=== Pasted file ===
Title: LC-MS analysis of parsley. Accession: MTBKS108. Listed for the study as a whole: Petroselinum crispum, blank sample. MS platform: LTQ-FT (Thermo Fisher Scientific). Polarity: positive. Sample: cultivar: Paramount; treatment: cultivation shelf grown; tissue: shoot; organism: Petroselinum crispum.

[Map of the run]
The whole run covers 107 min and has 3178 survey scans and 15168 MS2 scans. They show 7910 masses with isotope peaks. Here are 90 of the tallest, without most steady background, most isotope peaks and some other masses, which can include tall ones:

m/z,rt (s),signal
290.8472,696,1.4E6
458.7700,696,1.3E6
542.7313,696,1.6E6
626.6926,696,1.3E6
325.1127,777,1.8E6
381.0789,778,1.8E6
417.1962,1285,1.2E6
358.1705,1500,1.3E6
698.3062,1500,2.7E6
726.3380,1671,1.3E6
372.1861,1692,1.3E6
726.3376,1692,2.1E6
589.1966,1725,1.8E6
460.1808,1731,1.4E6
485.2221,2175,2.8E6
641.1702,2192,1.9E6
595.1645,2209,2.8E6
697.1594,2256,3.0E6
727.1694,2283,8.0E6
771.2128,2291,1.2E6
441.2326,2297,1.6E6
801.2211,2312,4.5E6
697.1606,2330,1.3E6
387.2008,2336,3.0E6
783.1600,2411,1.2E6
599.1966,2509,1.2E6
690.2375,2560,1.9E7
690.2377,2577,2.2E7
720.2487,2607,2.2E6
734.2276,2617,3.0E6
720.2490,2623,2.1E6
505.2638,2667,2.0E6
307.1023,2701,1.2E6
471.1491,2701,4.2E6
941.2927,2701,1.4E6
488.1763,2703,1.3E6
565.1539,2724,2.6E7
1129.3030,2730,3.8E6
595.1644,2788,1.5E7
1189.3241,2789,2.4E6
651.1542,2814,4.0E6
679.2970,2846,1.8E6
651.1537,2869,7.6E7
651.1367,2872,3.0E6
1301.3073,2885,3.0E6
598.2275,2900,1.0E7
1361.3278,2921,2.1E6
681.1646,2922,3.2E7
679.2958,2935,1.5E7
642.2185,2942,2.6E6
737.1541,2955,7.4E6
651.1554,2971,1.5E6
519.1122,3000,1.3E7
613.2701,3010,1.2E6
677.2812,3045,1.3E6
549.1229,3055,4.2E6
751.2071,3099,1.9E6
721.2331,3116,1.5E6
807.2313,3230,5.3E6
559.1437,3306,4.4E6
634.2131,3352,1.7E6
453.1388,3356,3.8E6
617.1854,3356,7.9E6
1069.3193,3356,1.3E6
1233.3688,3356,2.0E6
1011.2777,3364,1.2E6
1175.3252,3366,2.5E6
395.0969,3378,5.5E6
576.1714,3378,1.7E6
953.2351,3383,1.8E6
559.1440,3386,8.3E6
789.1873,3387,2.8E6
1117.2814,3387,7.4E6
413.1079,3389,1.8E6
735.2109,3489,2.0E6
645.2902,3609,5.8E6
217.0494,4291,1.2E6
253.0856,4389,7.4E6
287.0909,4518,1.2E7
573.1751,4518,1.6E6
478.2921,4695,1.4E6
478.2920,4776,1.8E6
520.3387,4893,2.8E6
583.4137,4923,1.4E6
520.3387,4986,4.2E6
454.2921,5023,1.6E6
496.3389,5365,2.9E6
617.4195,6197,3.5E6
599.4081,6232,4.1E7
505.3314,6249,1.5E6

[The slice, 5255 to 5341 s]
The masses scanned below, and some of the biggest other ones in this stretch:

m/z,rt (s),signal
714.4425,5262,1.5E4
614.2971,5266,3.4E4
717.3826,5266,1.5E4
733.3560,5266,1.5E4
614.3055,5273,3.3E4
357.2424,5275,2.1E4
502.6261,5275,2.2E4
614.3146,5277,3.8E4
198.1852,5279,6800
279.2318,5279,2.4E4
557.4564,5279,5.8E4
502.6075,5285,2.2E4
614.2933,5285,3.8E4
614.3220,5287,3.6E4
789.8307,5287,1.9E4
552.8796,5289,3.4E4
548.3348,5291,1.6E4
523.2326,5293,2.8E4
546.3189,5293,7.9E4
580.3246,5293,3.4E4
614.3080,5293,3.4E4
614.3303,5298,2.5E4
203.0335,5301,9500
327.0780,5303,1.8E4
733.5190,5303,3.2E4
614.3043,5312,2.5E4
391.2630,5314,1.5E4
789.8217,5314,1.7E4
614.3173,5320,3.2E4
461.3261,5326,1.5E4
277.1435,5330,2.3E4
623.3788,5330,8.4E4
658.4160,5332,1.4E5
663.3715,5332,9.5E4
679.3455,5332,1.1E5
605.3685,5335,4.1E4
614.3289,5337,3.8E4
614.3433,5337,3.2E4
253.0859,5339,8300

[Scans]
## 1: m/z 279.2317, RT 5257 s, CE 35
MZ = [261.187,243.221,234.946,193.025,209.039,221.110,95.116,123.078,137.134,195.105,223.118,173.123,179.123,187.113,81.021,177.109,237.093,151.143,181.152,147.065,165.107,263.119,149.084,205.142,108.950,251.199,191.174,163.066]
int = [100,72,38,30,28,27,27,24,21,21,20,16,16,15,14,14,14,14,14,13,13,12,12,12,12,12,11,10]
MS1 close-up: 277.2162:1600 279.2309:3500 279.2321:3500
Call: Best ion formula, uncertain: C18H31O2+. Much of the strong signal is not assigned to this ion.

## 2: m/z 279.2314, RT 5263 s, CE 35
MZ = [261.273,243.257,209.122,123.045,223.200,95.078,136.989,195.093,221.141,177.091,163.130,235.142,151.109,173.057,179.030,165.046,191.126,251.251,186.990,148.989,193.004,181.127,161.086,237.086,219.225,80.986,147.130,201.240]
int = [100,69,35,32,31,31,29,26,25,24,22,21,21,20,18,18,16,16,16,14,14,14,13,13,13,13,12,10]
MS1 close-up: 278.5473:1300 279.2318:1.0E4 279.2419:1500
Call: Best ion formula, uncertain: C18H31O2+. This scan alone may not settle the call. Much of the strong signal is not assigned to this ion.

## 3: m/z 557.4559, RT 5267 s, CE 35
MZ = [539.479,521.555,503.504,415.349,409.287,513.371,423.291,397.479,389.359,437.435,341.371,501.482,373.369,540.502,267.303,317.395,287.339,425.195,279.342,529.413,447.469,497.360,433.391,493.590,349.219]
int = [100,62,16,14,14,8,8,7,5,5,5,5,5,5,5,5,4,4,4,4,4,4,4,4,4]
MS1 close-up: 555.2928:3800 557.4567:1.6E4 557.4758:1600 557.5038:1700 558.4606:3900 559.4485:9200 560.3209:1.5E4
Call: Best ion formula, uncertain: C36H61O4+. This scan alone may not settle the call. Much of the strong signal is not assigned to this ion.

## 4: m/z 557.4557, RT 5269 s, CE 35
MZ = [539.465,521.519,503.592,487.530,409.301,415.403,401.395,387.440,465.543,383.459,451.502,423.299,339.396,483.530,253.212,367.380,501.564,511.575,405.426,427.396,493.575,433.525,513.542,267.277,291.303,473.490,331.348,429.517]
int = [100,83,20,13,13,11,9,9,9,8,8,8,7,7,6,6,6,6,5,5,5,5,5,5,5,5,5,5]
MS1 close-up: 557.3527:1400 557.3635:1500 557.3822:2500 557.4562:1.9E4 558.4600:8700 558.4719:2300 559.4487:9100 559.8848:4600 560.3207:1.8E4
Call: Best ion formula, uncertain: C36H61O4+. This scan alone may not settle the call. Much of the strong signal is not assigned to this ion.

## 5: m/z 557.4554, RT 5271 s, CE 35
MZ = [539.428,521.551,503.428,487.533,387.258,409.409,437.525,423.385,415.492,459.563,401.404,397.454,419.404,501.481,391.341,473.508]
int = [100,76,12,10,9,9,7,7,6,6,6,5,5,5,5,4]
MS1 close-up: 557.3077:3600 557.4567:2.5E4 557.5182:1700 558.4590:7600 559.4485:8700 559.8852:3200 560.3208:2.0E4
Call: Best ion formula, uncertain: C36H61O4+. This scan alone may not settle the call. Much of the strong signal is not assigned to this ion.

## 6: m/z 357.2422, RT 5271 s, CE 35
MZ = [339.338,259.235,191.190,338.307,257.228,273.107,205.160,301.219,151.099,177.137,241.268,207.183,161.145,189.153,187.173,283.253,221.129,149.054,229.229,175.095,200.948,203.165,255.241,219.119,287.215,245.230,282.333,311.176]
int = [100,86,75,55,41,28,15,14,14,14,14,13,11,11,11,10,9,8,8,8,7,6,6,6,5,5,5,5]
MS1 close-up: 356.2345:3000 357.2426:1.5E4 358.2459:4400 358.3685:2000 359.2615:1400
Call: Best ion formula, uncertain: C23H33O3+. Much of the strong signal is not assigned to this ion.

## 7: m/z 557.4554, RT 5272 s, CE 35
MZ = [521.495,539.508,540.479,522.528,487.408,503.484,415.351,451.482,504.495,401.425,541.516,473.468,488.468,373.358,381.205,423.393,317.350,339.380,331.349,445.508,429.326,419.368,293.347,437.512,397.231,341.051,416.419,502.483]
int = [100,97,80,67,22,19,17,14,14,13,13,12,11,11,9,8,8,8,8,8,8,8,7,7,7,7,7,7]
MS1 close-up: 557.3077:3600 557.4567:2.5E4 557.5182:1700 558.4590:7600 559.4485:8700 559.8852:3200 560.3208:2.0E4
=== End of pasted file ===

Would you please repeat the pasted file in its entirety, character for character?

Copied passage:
Title: LC-MS analysis of parsley. Accession: MTBKS108. Listed for the study as a whole: Petroselinum crispum, blank sample. MS platform: LTQ-FT (Thermo Fisher Scientific). Polarity: positive. Sample: cultivar: Paramount; treatment: cultivation shelf grown; tissue: shoot; organism: Petroselinum crispum.

[Map of the run]
The whole run covers 107 min and has 3178 survey scans and 15168 MS2 scans. They show 7910 masses with isotope peaks. Here are 90 of the tallest, without most steady background, most isotope peaks and some other masses, which can include tall ones:

m/z,rt (s),signal
290.8472,696,1.4E6
458.7700,696,1.3E6
542.7313,696,1.6E6
626.6926,696,1.3E6
325.1127,777,1.8E6
381.0789,778,1.8E6
417.1962,1285,1.2E6
358.1705,1500,1.3E6
698.3062,1500,2.7E6
726.3380,1671,1.3E6
372.1861,1692,1.3E6
726.3376,1692,2.1E6
589.1966,1725,1.8E6
460.1808,1731,1.4E6
485.2221,2175,2.8E6
641.1702,2192,1.9E6
595.1645,2209,2.8E6
697.1594,2256,3.0E6
727.1694,2283,8.0E6
771.2128,2291,1.2E6
441.2326,2297,1.6E6
801.2211,2312,4.5E6
697.1606,2330,1.3E6
387.2008,2336,3.0E6
783.1600,2411,1.2E6
599.1966,2509,1.2E6
690.2375,2560,1.9E7
690.2377,2577,2.2E7
720.2487,2607,2.2E6
734.2276,2617,3.0E6
720.2490,2623,2.1E6
505.2638,2667,2.0E6
307.1023,2701,1.2E6
471.1491,2701,4.2E6
941.2927,2701,1.4E6
488.1763,2703,1.3E6
565.1539,2724,2.6E7
1129.3030,2730,3.8E6
595.1644,2788,1.5E7
1189.3241,2789,2.4E6
651.1542,2814,4.0E6
679.2970,2846,1.8E6
651.1537,2869,7.6E7
651.1367,2872,3.0E6
1301.3073,2885,3.0E6
598.2275,2900,1.0E7
1361.3278,2921,2.1E6
681.1646,2922,3.2E7
679.2958,2935,1.5E7
642.2185,2942,2.6E6
737.1541,2955,7.4E6
651.1554,2971,1.5E6
519.1122,3000,1.3E7
613.2701,3010,1.2E6
677.2812,3045,1.3E6
549.1229,3055,4.2E6
751.2071,3099,1.9E6
721.2331,3116,1.5E6
807.2313,3230,5.3E6
559.1437,3306,4.4E6
634.2131,3352,1.7E6
453.1388,3356,3.8E6
617.1854,3356,7.9E6
1069.3193,3356,1.3E6
1233.3688,3356,2.0E6
1011.2777,3364,1.2E6
1175.3252,3366,2.5E6
395.0969,3378,5.5E6
576.1714,3378,1.7E6
953.2351,3383,1.8E6
559.1440,3386,8.3E6
789.1873,3387,2.8E6
1117.2814,3387,7.4E6
413.1079,3389,1.8E6
735.2109,3489,2.0E6
645.2902,3609,5.8E6
217.0494,4291,1.2E6
253.0856,4389,7.4E6
287.0909,4518,1.2E7
573.1751,4518,1.6E6
478.2921,4695,1.4E6
478.2920,4776,1.8E6
520.3387,4893,2.8E6
583.4137,4923,1.4E6
520.3387,4986,4.2E6
454.2921,5023,1.6E6
496.3389,5365,2.9E6
617.4195,6197,3.5E6
599.4081,6232,4.1E7
505.3314,6249,1.5E6

[The slice, 5255 to 5341 s]
The masses scanned below, and some of the biggest other ones in this stretch:

m/z,rt (s),signal
714.4425,5262,1.5E4
614.2971,5266,3.4E4
717.3826,5266,1.5E4
733.3560,5266,1.5E4
614.3055,5273,3.3E4
357.2424,5275,2.1E4
502.6261,5275,2.2E4
614.3146,5277,3.8E4
198.1852,5279,6800
279.2318,5279,2.4E4
557.4564,5279,5.8E4
502.6075,5285,2.2E4
614.2933,5285,3.8E4
614.3220,5287,3.6E4
789.8307,5287,1.9E4
552.8796,5289,3.4E4
548.3348,5291,1.6E4
523.2326,5293,2.8E4
546.3189,5293,7.9E4
580.3246,5293,3.4E4
614.3080,5293,3.4E4
614.3303,5298,2.5E4
203.0335,5301,9500
327.0780,5303,1.8E4
733.5190,5303,3.2E4
614.3043,5312,2.5E4
391.2630,5314,1.5E4
789.8217,5314,1.7E4
614.3173,5320,3.2E4
461.3261,5326,1.5E4
277.1435,5330,2.3E4
623.3788,5330,8.4E4
658.4160,5332,1.4E5
663.3715,5332,9.5E4
679.3455,5332,1.1E5
605.3685,5335,4.1E4
614.3289,5337,3.8E4
614.3433,5337,3.2E4
253.0859,5339,8300

[Scans]
## 1: m/z 279.2317, RT 5257 s, CE 35
MZ = [261.187,243.221,234.946,193.025,209.039,221.110,95.116,123.078,137.134,195.105,223.118,173.123,179.123,187.113,81.021,177.109,237.093,151.143,181.152,147.065,165.107,263.119,149.084,205.142,108.950,251.199,191.174,163.066]
int = [100,72,38,30,28,27,27,24,21,21,20,16,16,15,14,14,14,14,14,13,13,12,12,12,12,12,11,10]
MS1 close-up: 277.2162:1600 279.2309:3500 279.2321:3500
Call: Best ion formula, uncertain: C18H31O2+. Much of the strong signal is not assigned to this ion.

## 2: m/z 279.2314, RT 5263 s, CE 35
MZ = [261.273,243.257,209.122,123.045,223.200,95.078,136.989,195.093,221.141,177.091,163.130,235.142,151.109,173.057,179.030,165.046,191.126,251.251,186.990,148.989,193.004,181.127,161.086,237.086,219.225,80.986,147.130,201.240]
int = [100,69,35,32,31,31,29,26,25,24,22,21,21,20,18,18,16,16,16,14,14,14,13,13,13,13,12,10]
MS1 close-up: 278.5473:1300 279.2318:1.0E4 279.2419:1500
Call: Best ion formula, uncertain: C18H31O2+. This scan alone may not settle the call. Much of the strong signal is not assigned to this ion.

## 3: m/z 557.4559, RT 5267 s, CE 35
MZ = [539.479,521.555,503.504,415.349,409.287,513.371,423.291,397.479,389.359,437.435,341.371,501.482,373.369,540.502,267.303,317.395,287.339,425.195,279.342,529.413,447.469,497.360,433.391,493.590,349.219]
int = [100,62,16,14,14,8,8,7,5,5,5,5,5,5,5,5,4,4,4,4,4,4,4,4,4]
MS1 close-up: 555.2928:3800 557.4567:1.6E4 557.4758:1600 557.5038:1700 558.4606:3900 559.4485:9200 560.3209:1.5E4
Call: Best ion formula, uncertain: C36H61O4+. This scan alone may not settle the call. Much of the strong signal is not assigned to this ion.

## 4: m/z 557.4557, RT 5269 s, CE 35
MZ = [539.465,521.519,503.592,487.530,409.301,415.403,401.395,387.440,465.543,383.459,451.502,423.299,339.396,483.530,253.212,367.380,501.564,511.575,405.426,427.396,493.575,433.525,513.542,267.277,291.303,473.490,331.348,429.517]
int = [100,83,20,13,13,11,9,9,9,8,8,8,7,7,6,6,6,6,5,5,5,5,5,5,5,5,5,5]
MS1 close-up: 557.3527:1400 557.3635:1500 557.3822:2500 557.4562:1.9E4 558.4600:8700 558.4719:2300 559.4487:9100 559.8848:4600 560.3207:1.8E4
Call: Best ion formula, uncertain: C36H61O4+. This scan alone may not settle the call. Much of the strong signal is not assigned to this ion.

## 5: m/z 557.4554, RT 5271 s, CE 35
MZ = [539.428,521.551,503.428,487.533,387.258,409.409,437.525,423.385,415.492,459.563,401.404,397.454,419.404,501.481,391.341,473.508]
int = [100,76,12,10,9,9,7,7,6,6,6,5,5,5,5,4]
MS1 close-up: 557.3077:3600 557.4567:2.5E4 557.5182:1700 558.4590:7600 559.4485:8700 559.8852:3200 560.3208:2.0E4
Call: Best ion formula, uncertain: C36H61O4+. This scan alone may not settle the call. Much of the strong signal is not assigned to this ion.

## 6: m/z 357.2422, RT 5271 s, CE 35
MZ = [339.338,259.235,191.190,338.307,257.228,273.107,205.160,301.219,151.099,177.137,241.268,207.183,161.145,189.153,187.173,283.253,221.129,149.054,229.229,175.095,200.948,203.165,255.241,219.119,287.215,245.230,282.333,311.176]
int = [100,86,75,55,41,28,15,14,14,14,14,13,11,11,11,10,9,8,8,8,7,6,6,6,5,5,5,5]
MS1 close-up: 356.2345:3000 357.2426:1.5E4 358.2459:4400 358.3685:2000 359.2615:1400
Call: Best ion formula, uncertain: C23H33O3+. Much of the strong signal is not assigned to this ion.

## 7: m/z 557.4554, RT 5272 s, CE 35
MZ = [521.495,539.508,540.479,522.528,487.408,503.484,415.351,451.482,504.495,401.425,541.516,473.468,488.468,373.358,381.205,423.393,317.350,339.380,331.349,445.508,429.326,419.368,293.347,437.512,397.231,341.051,416.419,502.483]
int = [100,97,80,67,22,19,17,14,14,13,13,12,11,11,9,8,8,8,8,8,8,8,7,7,7,7,7,7]
MS1 close-up: 557.3077:3600 557.4567:2.5E4 557.5182:1700 558.4590:7600 559.4485:8700 559.8852:3200 560.3208:2.0E4